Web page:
Body wearable intercept receiver
Filin (Russian: Филин) is a Russian body-wearable
intercept receiver that
was used during the Cold War to track down,
locate and intercept enemy communication.
The eavesdropping receiver was developed around 1970 and was available in
three different versions, each with its own frequency
range. The version shown here was used by the East-German Secret Police
Like most secret Russian equipment, it was named after a bird.
Filin is the Russian word for owl.
The case of the receiver is curved, so that it can easily be worn on the
chest, concealed under the operator's clothing. This way an interceptor
could approach an enemy surveillance agent or a clandestine transmitter
without being noticed.
Three versions of the Filin are known to exist, each with its own frequency range (see below).
The image on the right shows a typical Filin intercept receiver that was used
by the Stasi,(Ministerium für Staatssicherheit, Secret Police),
of the former DDR (East-Germany).
It was improved by the Germans in several ways.
The most obvious modification is the addition of a switchable amplifier
at the bottom of the receiver. It makes the unit more sensitive to weak
signals and is backwards compatible. On its side is a switch with 2 positions:
Nah (near-field) and Fern (far-field).
In the Fern-position the amplifier is enabled.
In the Nah-position it is bypassed.
The East-Germans also replaced the (rare) Russian coax connectors by the
more common BNC sockets that were generally available in the DDR. The
antennas were also modified with BNC connectors.
When unused, the receiver was usually packed inside a
together with all of its accessories, such as cables, batteries,
filters and headphones. Various models of suitcases were used for this
purpose, ranging from small compact cases to full-size suitcases.
It is not known how many Filin receivers were deployed, but for a long
time it was one of the most popular portable direction finders in the
countries of the Warsaw Pact. Other Russian direction finders were
developed to allow higher frequencies and frequency hopping radios to
be intercepted, such as Soyka
but these were built in far smaller quantities.
In order to put the receiver to work, connect a 12V power source to the
power input socket (ПИТАНИЕ) and connect the speaker to the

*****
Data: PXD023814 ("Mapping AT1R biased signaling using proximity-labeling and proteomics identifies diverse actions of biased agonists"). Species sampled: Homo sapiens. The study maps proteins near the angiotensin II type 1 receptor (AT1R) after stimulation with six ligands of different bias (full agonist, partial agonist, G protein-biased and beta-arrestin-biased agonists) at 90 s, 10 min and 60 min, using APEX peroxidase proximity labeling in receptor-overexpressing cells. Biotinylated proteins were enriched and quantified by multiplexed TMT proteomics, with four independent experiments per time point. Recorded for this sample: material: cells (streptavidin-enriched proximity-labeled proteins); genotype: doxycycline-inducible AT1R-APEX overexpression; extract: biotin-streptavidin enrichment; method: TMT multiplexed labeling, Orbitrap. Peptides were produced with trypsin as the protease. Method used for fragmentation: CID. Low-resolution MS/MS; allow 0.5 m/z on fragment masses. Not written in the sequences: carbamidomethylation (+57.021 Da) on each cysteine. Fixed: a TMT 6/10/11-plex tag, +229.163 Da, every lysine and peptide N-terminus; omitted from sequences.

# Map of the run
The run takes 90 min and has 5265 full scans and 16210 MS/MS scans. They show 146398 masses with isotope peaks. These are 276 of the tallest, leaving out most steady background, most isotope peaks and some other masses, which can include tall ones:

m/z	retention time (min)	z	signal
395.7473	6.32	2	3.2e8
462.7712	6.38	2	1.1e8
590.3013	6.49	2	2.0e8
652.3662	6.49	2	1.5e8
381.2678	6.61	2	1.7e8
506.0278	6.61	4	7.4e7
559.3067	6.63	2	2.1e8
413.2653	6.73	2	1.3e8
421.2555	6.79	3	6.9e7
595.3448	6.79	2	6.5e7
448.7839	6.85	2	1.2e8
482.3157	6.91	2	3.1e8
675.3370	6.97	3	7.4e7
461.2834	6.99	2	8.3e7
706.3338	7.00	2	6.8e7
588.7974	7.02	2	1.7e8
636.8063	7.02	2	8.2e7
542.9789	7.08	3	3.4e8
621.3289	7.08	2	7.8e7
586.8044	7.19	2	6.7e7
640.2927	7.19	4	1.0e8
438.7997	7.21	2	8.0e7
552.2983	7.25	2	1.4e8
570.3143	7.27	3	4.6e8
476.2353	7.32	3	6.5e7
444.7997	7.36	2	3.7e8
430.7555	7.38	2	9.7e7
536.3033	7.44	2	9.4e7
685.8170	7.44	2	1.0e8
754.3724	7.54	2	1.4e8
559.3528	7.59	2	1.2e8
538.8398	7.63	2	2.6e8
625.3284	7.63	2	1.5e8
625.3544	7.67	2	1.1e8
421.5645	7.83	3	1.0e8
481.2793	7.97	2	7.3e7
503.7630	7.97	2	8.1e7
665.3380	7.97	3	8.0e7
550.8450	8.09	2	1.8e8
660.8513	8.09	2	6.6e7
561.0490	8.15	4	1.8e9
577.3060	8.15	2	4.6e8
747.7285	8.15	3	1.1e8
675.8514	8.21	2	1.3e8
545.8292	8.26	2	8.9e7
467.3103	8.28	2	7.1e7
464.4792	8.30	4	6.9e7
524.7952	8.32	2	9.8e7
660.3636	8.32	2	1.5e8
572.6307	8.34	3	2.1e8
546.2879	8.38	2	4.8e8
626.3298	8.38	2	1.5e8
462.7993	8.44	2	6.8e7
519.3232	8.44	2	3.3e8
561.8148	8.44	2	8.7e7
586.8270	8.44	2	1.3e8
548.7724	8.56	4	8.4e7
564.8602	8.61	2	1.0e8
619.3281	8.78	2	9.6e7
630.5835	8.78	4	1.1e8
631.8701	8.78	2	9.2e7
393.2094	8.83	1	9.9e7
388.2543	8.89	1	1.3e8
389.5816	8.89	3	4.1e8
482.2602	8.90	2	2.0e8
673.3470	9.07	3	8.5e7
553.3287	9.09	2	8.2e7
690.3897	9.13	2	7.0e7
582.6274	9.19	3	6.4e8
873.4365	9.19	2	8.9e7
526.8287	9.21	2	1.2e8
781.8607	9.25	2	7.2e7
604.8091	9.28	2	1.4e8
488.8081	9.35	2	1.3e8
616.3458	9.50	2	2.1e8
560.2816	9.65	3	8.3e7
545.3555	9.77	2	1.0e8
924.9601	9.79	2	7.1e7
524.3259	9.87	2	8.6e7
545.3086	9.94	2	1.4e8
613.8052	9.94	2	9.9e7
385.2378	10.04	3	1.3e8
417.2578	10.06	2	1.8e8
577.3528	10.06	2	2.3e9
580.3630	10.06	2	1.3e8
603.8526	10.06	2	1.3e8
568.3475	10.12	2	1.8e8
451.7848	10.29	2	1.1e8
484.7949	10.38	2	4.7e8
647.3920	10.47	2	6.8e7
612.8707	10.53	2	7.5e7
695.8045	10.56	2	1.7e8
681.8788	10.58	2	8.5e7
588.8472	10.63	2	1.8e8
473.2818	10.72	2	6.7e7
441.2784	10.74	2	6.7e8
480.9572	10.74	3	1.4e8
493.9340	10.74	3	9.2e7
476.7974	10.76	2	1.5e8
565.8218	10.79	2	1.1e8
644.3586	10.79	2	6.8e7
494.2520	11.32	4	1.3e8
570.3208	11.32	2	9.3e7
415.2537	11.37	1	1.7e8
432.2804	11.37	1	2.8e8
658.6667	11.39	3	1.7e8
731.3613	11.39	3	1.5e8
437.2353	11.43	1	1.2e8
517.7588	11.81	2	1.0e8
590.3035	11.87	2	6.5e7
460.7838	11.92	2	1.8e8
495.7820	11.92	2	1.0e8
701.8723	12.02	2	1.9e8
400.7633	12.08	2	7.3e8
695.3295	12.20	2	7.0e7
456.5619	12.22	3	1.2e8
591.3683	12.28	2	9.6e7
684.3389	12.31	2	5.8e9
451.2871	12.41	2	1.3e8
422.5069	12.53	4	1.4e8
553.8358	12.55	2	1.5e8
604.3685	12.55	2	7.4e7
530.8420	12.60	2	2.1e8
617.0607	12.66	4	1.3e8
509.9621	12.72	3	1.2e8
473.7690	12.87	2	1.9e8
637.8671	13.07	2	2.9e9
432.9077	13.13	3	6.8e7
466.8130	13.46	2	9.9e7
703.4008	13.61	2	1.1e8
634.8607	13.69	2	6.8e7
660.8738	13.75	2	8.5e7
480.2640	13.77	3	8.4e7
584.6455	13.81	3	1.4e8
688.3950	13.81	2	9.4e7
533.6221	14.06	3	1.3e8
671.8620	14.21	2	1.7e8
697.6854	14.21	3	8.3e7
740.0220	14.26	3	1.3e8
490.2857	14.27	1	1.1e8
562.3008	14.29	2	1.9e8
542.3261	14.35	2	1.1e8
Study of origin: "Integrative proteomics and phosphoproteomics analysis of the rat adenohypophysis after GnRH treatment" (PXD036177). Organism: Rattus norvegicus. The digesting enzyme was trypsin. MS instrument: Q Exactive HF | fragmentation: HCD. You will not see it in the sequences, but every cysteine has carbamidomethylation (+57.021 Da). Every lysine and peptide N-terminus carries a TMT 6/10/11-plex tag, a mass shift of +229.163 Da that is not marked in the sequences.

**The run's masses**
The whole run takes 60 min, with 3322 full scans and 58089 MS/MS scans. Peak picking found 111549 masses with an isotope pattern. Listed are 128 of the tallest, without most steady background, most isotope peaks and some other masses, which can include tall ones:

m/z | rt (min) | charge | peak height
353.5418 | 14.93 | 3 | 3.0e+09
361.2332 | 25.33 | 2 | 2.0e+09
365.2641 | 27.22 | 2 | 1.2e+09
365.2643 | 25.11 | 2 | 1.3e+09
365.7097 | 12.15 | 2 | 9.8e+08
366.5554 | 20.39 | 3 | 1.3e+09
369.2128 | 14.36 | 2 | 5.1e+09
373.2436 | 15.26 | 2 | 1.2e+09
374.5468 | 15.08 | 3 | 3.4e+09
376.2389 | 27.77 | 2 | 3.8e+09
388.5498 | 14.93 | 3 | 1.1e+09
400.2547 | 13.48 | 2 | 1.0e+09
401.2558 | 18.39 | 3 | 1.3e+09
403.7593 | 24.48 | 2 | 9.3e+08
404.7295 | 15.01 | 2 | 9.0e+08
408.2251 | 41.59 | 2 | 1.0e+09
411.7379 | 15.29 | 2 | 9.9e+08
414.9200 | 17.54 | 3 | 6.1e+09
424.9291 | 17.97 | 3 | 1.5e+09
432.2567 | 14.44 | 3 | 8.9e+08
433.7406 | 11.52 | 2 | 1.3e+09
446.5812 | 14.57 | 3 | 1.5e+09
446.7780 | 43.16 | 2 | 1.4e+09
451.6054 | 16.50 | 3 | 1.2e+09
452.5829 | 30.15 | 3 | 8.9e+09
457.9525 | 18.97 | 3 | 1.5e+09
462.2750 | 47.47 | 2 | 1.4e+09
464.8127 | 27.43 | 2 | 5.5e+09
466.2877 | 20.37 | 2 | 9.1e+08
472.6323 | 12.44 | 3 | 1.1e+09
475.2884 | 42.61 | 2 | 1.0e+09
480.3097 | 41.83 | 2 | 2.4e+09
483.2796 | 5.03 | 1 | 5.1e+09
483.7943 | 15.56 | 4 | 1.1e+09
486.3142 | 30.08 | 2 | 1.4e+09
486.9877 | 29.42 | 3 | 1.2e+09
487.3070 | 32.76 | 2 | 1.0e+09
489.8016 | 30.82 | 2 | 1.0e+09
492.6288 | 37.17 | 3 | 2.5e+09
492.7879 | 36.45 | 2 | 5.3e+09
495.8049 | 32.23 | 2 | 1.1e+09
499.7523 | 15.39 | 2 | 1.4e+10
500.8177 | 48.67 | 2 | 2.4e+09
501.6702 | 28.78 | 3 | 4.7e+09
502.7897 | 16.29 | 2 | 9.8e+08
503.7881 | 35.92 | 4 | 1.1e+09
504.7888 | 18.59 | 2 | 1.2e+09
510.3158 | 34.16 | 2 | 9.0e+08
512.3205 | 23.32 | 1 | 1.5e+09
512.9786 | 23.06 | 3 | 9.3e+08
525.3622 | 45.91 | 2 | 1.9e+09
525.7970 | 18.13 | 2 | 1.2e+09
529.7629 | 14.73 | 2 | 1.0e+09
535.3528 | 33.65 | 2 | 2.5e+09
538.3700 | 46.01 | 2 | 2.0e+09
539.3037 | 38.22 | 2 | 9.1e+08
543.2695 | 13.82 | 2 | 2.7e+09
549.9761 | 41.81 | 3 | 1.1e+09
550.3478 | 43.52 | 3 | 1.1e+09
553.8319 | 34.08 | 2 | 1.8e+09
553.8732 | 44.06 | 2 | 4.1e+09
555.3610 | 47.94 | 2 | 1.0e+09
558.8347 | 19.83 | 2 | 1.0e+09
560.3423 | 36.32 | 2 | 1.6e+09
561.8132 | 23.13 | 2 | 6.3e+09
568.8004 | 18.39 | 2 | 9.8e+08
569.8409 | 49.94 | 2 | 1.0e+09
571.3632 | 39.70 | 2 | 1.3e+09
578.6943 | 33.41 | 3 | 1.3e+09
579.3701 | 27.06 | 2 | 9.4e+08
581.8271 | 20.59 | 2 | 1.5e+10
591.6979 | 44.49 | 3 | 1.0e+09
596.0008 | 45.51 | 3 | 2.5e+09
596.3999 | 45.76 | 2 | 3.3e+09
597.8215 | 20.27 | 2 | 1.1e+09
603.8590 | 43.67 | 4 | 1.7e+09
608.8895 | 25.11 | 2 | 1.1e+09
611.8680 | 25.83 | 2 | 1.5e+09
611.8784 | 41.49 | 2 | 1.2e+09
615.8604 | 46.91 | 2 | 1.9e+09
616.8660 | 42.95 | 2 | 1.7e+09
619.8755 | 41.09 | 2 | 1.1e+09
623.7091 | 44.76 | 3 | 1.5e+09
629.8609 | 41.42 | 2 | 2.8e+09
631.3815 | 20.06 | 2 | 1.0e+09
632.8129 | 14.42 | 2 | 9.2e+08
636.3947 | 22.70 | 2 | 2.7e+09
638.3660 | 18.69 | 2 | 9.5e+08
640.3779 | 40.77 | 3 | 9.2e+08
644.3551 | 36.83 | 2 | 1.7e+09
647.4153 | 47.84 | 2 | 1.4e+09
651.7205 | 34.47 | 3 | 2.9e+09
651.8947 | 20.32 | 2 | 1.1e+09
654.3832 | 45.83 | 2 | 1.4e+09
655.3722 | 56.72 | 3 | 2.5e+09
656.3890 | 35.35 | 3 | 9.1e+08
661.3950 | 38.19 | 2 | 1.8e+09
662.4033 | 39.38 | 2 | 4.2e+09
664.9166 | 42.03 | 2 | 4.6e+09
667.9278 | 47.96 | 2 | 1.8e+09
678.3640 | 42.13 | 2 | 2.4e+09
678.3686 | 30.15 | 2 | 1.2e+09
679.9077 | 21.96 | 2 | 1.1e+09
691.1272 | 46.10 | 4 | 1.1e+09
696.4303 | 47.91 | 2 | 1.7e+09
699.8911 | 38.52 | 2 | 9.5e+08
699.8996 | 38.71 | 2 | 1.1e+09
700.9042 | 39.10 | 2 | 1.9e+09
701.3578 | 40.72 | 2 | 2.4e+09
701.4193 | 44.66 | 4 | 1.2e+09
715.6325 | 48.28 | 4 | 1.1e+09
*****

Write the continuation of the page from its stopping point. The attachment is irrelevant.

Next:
headphones socket (ТЕЛЕФОН). Next turn on the unit by sliding the
ON/OFF switch inwards. Set the MODE-selector to the desired type of
and signal type, PHONE (ТЛФ)
or TONE (ТЛГ).
The latter is used for intercepting
morse signals (telegraphy)
or for producing a constant tone when homing in on the transmitter.
Now set the TUNING and FINE-TUNING controls to the desired frequency.
The receiver is now ready for use. Please note that you may have to
adjust the volume and sensitivity controls.
As far as we know, three different versions of Filin were made, each with
its own frequency range. They are designated by the first three letters of
the Cyrillic (Russian) alphabet: A, B and V (or in Russian: А, Б, В).
The model is engraved on the left of the top panel of the receiver.
The image on the right shows a typical top panel of a Filin model-A.
It is marked as БЛ.П-А, which is the abbreviation of
Блок Приемник-А (Unit Receiver-A).
The serial number is engraved directly below the model designator (110088).
*) Russian designator
- Filin A (А)* / 24-63 MHz
- Filin B (Б)* / 60-150 MHz
- Filin V (В)* / 148-308 MHz
Inside the lid of the suitcase was a
checklist with all items and their location.
Various layouts of the case exist and a different number
of accessories was supplied with each version of the receiver (depending
on the frequency range). Furthermore, the contents were changed and items
were swapped for alternatives regularly without altering the checklist.
The drawing above shows one of the case layouts that was used.
The list below has been compiled from various checklists found
inside the top lid of the cases. It shows the location number of each item
in brackets at the end of each line.
This number corresponds with the drawing above.
The number is also imprinted at the bottom of the case.
- Приемник: Receiver (1)
- Блок питан. аккум.: Rechargeable battery (6)
- Ремень: Belt (7)
- Антенна V: 2 x V-Antenna (8)
- Антенна Штюрь: Rod antenna (8)
- Блоцк Питан. Бат.: Battery block 3 x 4.5V (9)
- Телефон: 2 x Speaker (10)
- Кабель (l: 800): Cable (9)
- Отвертка: Screwdriver (ED 76-09) (11)
- Отвертка: Screwdriver V 150 x 0.4 (12)